Monday, December 24, 2007

Songs from the Year of Our Demise
Pattern 25

After the successful Posies comeback that was Every Kind of Light, Jon Auer releases his very first full length solo album. After the high of Light, Auer has decided to make his solo statement with a come down album.
The opening “Six Feet Under” sets the tone for this somewhat somber collection that obsesses over the end of love and life. Presumably inspired by the television series of the same name, this song possesses a slight operatic stance wrapped up in Auer’s trademarked pop-rock trappings as he sings –
The rest of Songs from the Year of Our Demise shares this reflective atmosphere. Not that the songs are downers, by any means, as Auer imbues his recognizable pop savvy prowess into this rather grave subject matter.
No shiny Beach Boys pastiches or Kinks-like rave-ups this time round, as tracks like “Bottom of the Bottle” with its wistful power and helpless plea for a second chance, “Four Letter Word” with its incongruent goose-stepping and its visceral bitching, “Angelita,” a forlorn love song with its sense of regret, “You Used to Drive Me Around” with wailing violins announcing the unfortunate death of a relationship, ‘Song Noir” with its downbeat naivety and the Big Star evoking “Cemetery Song” with its sad ruminations of the demise of a loved one.
I guess you could call this find solo debut a mature work, right off the bat. Of course, Auer is not new to the game but Songs from the Year of Our Demise confirms the depth of Auer’s compositional gifts. Certainly highly personal, Auer brings his listener on a journey through the heartbreaks that so often litter the path that is life.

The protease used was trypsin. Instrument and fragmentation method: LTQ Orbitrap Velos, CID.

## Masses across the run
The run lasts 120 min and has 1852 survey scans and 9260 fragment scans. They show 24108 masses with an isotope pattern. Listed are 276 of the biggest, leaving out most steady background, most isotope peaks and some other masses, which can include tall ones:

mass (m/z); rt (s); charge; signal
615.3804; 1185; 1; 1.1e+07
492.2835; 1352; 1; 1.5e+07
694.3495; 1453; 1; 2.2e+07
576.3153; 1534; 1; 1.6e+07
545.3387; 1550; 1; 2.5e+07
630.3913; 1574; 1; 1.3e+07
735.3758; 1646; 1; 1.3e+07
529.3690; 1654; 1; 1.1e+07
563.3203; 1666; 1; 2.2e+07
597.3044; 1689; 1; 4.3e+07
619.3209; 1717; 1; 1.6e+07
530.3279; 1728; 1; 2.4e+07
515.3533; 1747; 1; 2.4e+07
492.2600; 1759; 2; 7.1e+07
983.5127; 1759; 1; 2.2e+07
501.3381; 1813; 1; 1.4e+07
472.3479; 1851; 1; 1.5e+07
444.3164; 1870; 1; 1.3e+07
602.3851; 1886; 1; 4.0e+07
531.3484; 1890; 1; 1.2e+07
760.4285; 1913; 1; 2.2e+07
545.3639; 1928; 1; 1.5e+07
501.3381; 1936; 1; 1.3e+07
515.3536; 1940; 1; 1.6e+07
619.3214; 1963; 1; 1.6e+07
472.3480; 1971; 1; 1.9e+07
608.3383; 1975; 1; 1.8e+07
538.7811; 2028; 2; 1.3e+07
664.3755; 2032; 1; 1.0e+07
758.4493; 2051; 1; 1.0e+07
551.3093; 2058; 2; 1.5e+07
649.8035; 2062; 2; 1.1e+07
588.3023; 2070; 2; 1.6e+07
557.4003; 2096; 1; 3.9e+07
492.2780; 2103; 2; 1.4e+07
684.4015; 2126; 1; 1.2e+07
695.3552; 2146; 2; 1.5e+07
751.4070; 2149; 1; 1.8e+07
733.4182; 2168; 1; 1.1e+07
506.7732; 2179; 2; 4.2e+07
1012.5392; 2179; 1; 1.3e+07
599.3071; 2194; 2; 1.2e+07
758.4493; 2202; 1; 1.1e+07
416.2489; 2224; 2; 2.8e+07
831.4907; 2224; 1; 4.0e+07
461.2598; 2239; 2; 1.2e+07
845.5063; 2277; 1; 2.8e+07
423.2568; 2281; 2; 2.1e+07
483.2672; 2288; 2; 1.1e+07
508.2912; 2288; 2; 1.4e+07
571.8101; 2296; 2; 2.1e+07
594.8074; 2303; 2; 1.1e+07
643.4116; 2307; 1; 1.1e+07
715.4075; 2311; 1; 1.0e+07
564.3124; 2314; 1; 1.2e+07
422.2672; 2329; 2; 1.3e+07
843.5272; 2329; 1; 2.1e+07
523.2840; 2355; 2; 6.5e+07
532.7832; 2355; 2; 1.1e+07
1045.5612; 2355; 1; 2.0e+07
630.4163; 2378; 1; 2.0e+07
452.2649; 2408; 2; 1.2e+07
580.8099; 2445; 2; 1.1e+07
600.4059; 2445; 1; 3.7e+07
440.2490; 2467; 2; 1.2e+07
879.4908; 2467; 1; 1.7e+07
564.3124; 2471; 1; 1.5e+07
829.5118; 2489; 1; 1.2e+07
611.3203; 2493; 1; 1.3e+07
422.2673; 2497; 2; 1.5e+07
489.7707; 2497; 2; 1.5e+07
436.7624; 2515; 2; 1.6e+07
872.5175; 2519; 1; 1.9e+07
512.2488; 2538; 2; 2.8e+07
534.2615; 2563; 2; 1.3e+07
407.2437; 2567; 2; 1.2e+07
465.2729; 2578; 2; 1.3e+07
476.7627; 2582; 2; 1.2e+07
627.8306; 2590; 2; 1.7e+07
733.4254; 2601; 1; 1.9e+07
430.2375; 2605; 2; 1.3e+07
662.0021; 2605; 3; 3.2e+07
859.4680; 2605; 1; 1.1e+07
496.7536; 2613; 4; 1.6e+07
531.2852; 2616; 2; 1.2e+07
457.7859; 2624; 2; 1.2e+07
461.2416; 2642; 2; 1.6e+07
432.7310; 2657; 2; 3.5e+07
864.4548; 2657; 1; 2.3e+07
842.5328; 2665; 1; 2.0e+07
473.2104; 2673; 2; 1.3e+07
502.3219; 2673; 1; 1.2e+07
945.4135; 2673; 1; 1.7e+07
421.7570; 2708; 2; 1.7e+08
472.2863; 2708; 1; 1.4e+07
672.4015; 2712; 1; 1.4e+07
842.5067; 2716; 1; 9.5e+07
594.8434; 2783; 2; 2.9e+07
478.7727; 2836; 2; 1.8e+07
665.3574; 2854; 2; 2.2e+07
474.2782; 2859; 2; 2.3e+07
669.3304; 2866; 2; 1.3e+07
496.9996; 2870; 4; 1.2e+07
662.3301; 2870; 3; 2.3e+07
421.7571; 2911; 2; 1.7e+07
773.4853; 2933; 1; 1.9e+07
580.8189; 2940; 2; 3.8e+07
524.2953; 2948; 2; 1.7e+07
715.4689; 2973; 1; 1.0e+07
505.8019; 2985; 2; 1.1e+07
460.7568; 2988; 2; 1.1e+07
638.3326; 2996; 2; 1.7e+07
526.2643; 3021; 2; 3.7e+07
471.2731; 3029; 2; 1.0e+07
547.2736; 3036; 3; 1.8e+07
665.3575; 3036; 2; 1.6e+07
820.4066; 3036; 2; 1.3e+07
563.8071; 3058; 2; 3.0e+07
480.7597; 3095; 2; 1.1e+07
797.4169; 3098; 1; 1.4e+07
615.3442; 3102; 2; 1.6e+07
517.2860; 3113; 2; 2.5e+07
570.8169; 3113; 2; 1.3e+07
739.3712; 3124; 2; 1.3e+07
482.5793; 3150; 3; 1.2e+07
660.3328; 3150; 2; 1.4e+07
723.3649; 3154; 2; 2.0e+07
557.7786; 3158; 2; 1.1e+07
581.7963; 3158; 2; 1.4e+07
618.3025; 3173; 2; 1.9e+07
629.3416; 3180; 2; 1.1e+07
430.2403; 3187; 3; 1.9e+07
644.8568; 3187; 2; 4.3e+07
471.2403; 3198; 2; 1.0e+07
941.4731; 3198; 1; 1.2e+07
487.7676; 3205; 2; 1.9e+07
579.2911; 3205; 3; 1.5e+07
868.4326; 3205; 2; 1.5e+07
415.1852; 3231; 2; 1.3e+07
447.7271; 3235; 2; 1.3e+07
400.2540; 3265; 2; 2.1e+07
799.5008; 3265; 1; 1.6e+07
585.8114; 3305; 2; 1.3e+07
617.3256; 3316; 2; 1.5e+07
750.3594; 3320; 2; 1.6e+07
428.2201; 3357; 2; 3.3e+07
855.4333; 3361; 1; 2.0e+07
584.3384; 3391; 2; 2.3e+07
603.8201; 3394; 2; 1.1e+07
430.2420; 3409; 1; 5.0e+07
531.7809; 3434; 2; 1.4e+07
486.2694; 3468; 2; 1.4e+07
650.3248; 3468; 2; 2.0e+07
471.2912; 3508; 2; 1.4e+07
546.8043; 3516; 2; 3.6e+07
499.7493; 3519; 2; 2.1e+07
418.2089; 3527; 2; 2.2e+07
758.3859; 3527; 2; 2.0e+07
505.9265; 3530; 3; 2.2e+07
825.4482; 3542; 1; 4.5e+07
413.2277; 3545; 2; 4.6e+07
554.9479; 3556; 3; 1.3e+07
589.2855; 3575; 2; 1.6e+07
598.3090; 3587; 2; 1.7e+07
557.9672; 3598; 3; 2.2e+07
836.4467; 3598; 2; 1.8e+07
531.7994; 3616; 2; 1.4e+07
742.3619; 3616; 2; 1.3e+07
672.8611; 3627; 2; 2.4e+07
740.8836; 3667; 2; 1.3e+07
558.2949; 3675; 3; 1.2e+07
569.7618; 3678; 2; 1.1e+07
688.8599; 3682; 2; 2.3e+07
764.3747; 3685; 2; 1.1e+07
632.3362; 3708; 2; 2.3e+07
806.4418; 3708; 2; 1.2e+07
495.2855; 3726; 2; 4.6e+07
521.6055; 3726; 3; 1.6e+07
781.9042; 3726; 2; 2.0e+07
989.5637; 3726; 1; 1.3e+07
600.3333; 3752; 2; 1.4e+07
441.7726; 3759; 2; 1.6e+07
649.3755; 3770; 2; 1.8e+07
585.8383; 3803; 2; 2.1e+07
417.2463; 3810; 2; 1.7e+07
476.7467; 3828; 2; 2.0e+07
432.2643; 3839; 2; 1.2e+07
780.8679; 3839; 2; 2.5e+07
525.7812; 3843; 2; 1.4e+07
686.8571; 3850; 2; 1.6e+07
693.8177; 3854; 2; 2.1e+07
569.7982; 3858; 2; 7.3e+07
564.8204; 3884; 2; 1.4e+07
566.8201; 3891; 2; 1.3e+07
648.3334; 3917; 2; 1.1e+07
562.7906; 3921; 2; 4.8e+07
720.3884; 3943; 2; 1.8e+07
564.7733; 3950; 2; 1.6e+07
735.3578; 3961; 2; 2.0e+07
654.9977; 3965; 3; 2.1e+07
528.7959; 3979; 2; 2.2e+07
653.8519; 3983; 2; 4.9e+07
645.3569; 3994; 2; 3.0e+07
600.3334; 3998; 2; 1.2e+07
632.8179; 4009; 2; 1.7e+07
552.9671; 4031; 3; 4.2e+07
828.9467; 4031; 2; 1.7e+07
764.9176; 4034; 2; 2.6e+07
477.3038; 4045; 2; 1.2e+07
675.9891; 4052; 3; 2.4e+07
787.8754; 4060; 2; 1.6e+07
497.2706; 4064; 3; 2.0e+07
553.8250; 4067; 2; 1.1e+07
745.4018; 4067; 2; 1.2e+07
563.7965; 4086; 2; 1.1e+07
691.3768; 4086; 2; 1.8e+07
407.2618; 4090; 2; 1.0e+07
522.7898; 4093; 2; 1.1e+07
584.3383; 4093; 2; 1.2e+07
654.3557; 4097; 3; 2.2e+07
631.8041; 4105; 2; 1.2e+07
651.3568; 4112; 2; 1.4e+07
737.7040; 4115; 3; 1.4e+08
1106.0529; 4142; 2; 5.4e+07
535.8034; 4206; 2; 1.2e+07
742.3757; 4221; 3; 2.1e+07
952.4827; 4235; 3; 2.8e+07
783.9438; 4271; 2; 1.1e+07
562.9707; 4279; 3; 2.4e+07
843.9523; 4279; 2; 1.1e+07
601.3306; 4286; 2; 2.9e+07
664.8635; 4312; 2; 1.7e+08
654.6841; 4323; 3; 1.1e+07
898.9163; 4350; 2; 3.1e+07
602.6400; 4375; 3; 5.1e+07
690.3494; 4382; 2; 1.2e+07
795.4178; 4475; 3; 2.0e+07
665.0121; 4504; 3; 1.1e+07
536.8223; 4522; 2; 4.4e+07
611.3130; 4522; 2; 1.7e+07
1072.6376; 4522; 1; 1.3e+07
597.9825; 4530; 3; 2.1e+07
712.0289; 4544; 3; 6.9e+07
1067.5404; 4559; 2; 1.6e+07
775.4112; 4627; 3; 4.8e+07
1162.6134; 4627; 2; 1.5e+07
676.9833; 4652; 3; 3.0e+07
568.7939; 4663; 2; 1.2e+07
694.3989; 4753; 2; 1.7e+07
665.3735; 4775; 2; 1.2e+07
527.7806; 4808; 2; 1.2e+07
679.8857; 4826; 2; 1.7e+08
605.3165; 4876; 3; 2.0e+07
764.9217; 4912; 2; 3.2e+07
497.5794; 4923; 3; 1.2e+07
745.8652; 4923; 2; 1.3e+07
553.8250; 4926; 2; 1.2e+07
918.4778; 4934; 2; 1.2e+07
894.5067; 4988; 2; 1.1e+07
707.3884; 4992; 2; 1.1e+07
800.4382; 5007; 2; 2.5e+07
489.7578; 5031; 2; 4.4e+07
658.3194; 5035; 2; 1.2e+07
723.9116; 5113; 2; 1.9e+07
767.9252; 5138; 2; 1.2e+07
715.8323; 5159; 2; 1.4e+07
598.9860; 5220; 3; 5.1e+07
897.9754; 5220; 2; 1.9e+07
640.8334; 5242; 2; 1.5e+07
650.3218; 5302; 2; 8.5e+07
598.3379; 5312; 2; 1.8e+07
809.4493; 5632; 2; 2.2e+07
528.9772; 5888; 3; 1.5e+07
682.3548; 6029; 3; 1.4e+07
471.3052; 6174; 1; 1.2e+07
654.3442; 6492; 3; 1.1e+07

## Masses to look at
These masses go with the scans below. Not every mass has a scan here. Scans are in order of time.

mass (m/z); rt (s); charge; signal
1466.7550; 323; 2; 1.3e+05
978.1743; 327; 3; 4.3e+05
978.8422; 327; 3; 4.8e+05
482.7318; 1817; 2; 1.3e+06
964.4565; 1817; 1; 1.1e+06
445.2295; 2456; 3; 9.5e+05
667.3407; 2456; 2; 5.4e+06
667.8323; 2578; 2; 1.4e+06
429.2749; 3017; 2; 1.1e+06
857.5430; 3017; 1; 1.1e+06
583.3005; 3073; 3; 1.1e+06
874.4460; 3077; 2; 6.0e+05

Much to consider and to reflect upon here and ultimately, yes to celebrate and savor. A
Olè Tarantula
(Yep Roc)

By now, if you’re a regular visitor to the Power of Pop, you’d realize that one of the feathers in my rock journo cap was interviewing Robyn Hitchcock over the phone, back when he was still with Warners, promoting Moss Elixir (1996). During the course of the interview, Robyn appeared to have given up somewhat on the rock music he had been writing and performing for the last decade or so (with the Egyptians) – which shocked me, cos I’d loved them all! And wanted to do more folky acoustic stuff.
That said, the next couple of albums Robyn delivered were full rock band affairs viz. Jewels For Sophia (1999) & A Star For Bram (2000). In between the two, he left Warners, released a couple of low-key acoustic folk albums independently viz. Robyn Sings (2002) & Luxor (2003), not to mention a Soft Boys reunion in Nextdoorland.
2004 witnessed Robyn surprisingly signed with vaunted indie label Yep Roc and Spooked emerged, a country folk-blues collaboration with Gillian Welch and David Rawlings.